Doubtless I shall be told that the cases are not parallel, inasmuch as in the one case the Government of the United States commits the trespass, and in the other its private citizens. I confess I see no difference. Government represents and legislates for its private citizens. Its tariff for revenue furnishes the means which would otherwise have to be taken by direct taxation from the pockets of the people. Its tariff for protection gives encouragement to native manufacturers; the whole system of levying duties upon foreign merchandise is one of pure selfishness, and as much a robbery or piracy of the natural rights of the foreigner as anything yet done by an American republisher. Suppose there were no such market for English books as the United States now offers, would English publishers any the less continue to print them? These works are produced mainly for the markets of Great Britain and its English-speaking dependencies. The withholding of an international copyright law does not take away from them what they never possessed or had any right to claim. The American republisher, therefore, in the absence of such a law, buys the English book at the English price, and thinks he has done all that is required of him to become its absolute owner, to do with it whatever the laws of his country do not forbid. Who shall say that among these rights is not the right to reprint it? "But," say the advocates of copyright, "inventors are protected by international patent-right, and, if the product of the inventor's brain is entitled to protection, that of the author's is no less so." Here, however, self-interest is again clearly indicated. There was a time when international patent right did not exist between the United States and Great Britain; but when it became notorious that the inventions of Americans were more numerous and more valuable than those of other countries, our Government willingly consented to international patent-right, and I venture to say that, when American books shall be as popular in England as English books are in the United States, copyright will no longer be withheld.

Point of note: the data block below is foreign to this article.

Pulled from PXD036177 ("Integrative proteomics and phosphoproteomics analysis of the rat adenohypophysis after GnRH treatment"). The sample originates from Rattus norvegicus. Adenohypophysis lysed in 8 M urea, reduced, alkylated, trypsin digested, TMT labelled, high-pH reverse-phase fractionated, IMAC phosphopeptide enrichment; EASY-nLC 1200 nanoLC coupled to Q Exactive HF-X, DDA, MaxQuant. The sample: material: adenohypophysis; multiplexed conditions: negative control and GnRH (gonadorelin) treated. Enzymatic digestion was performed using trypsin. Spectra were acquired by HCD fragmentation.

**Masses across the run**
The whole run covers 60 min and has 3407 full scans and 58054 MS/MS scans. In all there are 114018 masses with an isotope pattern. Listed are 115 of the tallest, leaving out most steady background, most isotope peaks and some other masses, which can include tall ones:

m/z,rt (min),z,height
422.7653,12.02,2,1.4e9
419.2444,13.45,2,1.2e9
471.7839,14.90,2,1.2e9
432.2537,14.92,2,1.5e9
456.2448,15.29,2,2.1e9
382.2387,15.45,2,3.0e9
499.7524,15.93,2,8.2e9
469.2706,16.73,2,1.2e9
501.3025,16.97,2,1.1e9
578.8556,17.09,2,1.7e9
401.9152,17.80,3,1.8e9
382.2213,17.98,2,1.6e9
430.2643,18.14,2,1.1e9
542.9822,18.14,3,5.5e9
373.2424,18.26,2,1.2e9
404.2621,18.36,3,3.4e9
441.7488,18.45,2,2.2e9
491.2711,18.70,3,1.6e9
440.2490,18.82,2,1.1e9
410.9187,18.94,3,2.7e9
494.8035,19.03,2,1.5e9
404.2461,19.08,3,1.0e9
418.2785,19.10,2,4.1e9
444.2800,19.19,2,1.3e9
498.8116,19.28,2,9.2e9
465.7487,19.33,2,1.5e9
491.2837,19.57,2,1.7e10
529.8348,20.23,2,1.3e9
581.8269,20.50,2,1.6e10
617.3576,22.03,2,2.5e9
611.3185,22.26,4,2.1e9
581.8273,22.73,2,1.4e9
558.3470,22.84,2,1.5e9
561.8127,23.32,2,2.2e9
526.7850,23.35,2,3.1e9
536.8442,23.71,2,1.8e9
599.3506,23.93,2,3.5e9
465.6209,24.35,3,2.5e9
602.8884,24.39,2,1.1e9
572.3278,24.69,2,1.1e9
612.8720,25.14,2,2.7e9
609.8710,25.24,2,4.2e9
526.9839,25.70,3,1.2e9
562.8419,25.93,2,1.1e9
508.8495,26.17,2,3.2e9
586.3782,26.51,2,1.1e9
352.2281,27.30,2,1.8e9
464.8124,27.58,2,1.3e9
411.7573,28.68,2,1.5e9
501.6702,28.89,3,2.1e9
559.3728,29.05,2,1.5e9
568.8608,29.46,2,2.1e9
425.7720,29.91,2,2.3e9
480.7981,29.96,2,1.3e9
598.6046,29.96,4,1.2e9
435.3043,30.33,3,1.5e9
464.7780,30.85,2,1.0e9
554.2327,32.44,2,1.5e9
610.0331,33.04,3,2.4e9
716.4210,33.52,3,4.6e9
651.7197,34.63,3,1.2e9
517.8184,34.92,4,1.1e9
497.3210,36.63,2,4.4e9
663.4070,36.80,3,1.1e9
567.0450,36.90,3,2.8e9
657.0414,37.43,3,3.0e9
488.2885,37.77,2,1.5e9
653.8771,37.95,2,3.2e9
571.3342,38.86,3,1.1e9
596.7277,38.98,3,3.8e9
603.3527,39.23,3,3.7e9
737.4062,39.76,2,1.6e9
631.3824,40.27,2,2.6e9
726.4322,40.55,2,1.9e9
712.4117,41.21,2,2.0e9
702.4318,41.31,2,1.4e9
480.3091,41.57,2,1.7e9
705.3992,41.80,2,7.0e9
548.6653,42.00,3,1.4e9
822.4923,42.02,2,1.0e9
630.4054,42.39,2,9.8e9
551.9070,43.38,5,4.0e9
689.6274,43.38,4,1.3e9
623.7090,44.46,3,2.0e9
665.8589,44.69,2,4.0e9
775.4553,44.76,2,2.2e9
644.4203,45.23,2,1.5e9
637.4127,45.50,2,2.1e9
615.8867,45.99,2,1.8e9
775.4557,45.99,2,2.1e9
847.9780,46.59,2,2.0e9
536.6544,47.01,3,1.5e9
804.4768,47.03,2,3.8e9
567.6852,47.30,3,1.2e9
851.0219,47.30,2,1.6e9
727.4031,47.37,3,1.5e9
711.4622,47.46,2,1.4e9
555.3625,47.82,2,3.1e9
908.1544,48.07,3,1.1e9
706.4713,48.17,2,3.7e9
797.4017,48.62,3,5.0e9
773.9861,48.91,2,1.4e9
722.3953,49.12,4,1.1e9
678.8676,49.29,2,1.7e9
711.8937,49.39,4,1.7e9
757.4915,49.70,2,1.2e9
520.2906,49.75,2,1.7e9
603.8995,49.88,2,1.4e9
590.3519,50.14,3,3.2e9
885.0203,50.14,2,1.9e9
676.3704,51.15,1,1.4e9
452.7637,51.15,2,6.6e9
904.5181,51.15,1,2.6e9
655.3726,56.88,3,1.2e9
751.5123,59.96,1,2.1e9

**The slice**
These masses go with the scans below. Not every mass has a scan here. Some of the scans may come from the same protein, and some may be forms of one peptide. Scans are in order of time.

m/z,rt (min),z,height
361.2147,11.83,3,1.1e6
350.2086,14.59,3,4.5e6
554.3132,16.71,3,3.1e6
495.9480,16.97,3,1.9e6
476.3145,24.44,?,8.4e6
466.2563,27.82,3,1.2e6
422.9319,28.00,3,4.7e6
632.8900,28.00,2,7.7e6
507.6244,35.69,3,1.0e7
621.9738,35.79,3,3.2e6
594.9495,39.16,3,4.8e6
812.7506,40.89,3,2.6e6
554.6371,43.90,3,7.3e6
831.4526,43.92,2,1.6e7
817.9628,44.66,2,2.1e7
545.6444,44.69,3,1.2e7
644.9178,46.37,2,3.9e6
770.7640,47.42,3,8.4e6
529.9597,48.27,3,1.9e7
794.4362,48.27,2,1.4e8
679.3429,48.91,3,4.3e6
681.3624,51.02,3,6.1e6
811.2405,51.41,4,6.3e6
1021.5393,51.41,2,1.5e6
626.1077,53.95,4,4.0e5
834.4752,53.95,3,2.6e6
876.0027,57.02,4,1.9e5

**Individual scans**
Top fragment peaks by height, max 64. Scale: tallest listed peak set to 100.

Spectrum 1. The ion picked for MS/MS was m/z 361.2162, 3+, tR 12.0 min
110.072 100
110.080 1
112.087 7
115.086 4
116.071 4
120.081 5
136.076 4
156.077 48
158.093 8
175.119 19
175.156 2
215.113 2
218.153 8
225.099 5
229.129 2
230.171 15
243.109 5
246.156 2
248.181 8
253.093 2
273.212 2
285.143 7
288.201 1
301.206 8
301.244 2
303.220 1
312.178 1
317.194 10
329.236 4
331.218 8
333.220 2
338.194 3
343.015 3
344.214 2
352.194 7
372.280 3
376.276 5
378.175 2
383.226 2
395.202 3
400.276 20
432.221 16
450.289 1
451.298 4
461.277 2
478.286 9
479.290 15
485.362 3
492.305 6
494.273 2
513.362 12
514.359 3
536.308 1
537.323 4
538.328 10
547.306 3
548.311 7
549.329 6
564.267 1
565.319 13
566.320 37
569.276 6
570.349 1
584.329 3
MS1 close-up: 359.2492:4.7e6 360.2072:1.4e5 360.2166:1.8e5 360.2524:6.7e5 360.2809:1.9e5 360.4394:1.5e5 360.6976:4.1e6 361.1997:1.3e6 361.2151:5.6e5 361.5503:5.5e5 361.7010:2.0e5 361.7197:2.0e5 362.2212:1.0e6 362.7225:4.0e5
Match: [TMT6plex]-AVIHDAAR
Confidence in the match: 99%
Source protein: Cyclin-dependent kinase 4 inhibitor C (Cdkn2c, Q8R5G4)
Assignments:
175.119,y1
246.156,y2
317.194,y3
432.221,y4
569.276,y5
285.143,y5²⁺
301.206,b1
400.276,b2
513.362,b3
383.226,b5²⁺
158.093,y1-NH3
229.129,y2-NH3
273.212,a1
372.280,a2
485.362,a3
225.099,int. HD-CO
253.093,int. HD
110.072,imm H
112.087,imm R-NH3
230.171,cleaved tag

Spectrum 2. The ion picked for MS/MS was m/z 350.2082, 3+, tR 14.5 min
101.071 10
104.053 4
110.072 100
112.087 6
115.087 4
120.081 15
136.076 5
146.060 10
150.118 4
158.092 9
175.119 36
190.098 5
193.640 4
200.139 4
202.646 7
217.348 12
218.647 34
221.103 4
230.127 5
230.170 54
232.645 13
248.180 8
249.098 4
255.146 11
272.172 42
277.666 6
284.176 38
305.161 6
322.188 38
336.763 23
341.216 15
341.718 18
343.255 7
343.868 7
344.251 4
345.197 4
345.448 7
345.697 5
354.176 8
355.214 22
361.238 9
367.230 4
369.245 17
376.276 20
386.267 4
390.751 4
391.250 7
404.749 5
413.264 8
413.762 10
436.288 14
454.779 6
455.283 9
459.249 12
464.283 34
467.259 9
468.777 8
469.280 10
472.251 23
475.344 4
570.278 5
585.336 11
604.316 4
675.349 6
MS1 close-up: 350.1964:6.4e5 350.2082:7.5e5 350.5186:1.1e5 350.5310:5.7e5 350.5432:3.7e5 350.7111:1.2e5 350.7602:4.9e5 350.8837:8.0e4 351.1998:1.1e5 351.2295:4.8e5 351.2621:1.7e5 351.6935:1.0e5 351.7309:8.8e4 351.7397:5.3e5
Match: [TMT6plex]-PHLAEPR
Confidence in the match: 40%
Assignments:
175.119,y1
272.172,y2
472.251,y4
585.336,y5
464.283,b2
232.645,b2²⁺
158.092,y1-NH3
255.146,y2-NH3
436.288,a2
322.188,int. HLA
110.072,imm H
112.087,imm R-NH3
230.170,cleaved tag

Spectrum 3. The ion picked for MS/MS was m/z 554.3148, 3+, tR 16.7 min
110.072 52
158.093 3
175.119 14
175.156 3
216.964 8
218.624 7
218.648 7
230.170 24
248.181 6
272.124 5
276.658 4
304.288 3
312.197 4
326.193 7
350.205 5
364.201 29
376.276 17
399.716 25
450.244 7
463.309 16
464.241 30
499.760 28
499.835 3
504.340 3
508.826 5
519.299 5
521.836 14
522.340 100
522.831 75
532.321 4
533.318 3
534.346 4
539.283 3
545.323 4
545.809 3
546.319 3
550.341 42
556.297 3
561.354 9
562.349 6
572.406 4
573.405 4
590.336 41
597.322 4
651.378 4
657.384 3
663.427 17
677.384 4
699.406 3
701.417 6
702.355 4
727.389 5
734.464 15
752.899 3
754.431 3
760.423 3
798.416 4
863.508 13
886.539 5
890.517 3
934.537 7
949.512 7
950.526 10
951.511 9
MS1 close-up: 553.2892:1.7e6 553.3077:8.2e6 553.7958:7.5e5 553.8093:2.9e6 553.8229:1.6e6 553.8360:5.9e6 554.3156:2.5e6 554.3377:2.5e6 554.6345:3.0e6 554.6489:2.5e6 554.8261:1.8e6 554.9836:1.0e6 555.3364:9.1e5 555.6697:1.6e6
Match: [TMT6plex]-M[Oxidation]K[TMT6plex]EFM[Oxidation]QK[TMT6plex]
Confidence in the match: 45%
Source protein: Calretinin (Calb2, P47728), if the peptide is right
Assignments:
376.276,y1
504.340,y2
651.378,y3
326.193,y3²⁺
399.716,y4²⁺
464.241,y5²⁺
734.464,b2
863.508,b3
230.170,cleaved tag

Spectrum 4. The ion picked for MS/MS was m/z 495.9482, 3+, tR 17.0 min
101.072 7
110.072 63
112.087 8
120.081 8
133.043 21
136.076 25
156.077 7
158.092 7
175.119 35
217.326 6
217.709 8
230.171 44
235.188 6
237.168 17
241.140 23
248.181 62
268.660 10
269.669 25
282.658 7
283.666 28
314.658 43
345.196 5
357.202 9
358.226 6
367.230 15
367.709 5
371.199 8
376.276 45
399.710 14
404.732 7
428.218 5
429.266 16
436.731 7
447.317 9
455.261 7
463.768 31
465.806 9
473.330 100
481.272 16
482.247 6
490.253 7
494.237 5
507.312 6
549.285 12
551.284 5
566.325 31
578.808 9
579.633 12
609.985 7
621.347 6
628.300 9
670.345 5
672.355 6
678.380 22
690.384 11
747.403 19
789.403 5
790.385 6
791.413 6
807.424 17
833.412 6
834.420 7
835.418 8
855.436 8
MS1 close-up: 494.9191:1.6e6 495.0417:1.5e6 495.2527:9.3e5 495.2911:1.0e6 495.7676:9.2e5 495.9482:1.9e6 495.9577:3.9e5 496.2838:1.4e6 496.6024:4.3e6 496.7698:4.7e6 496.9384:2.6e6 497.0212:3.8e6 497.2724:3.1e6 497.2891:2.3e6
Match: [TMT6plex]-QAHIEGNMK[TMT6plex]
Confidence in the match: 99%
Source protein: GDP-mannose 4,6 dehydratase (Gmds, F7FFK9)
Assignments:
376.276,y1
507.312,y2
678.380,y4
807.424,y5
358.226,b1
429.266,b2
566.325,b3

It will doubtless be urged that I am placing our government in an unenviable light; that selfishness and not right rules its conduct. I answer that all governments, under like conditions, would pursue a similar course. Great Britain may arrogate to herself national liberality for having opened her ports, with little or no restriction, to the commerce of the world; but the motives which prompted such liberality were as purely selfish as were those of the United States in fettering commerce by her high tariff. Great Britain, assured of her supremacy as the great manufacturer of the world, did not fear the competition of other manufacturers, whether protected or not; and she became, at once, the advocate and the exemplar of free trade, believing that other nations would reciprocate, and thus give greater encouragement to the commerce in which, as a nation, her chief interest lies. Disappointed in her expectations that other countries would follow her example, she is now considering the policy of abandoning "free trade" for what she calls "fair trade," self-interest again prompting this change of attitude toward other nations; and yet she is not in reality any more selfish in the one case than in the other.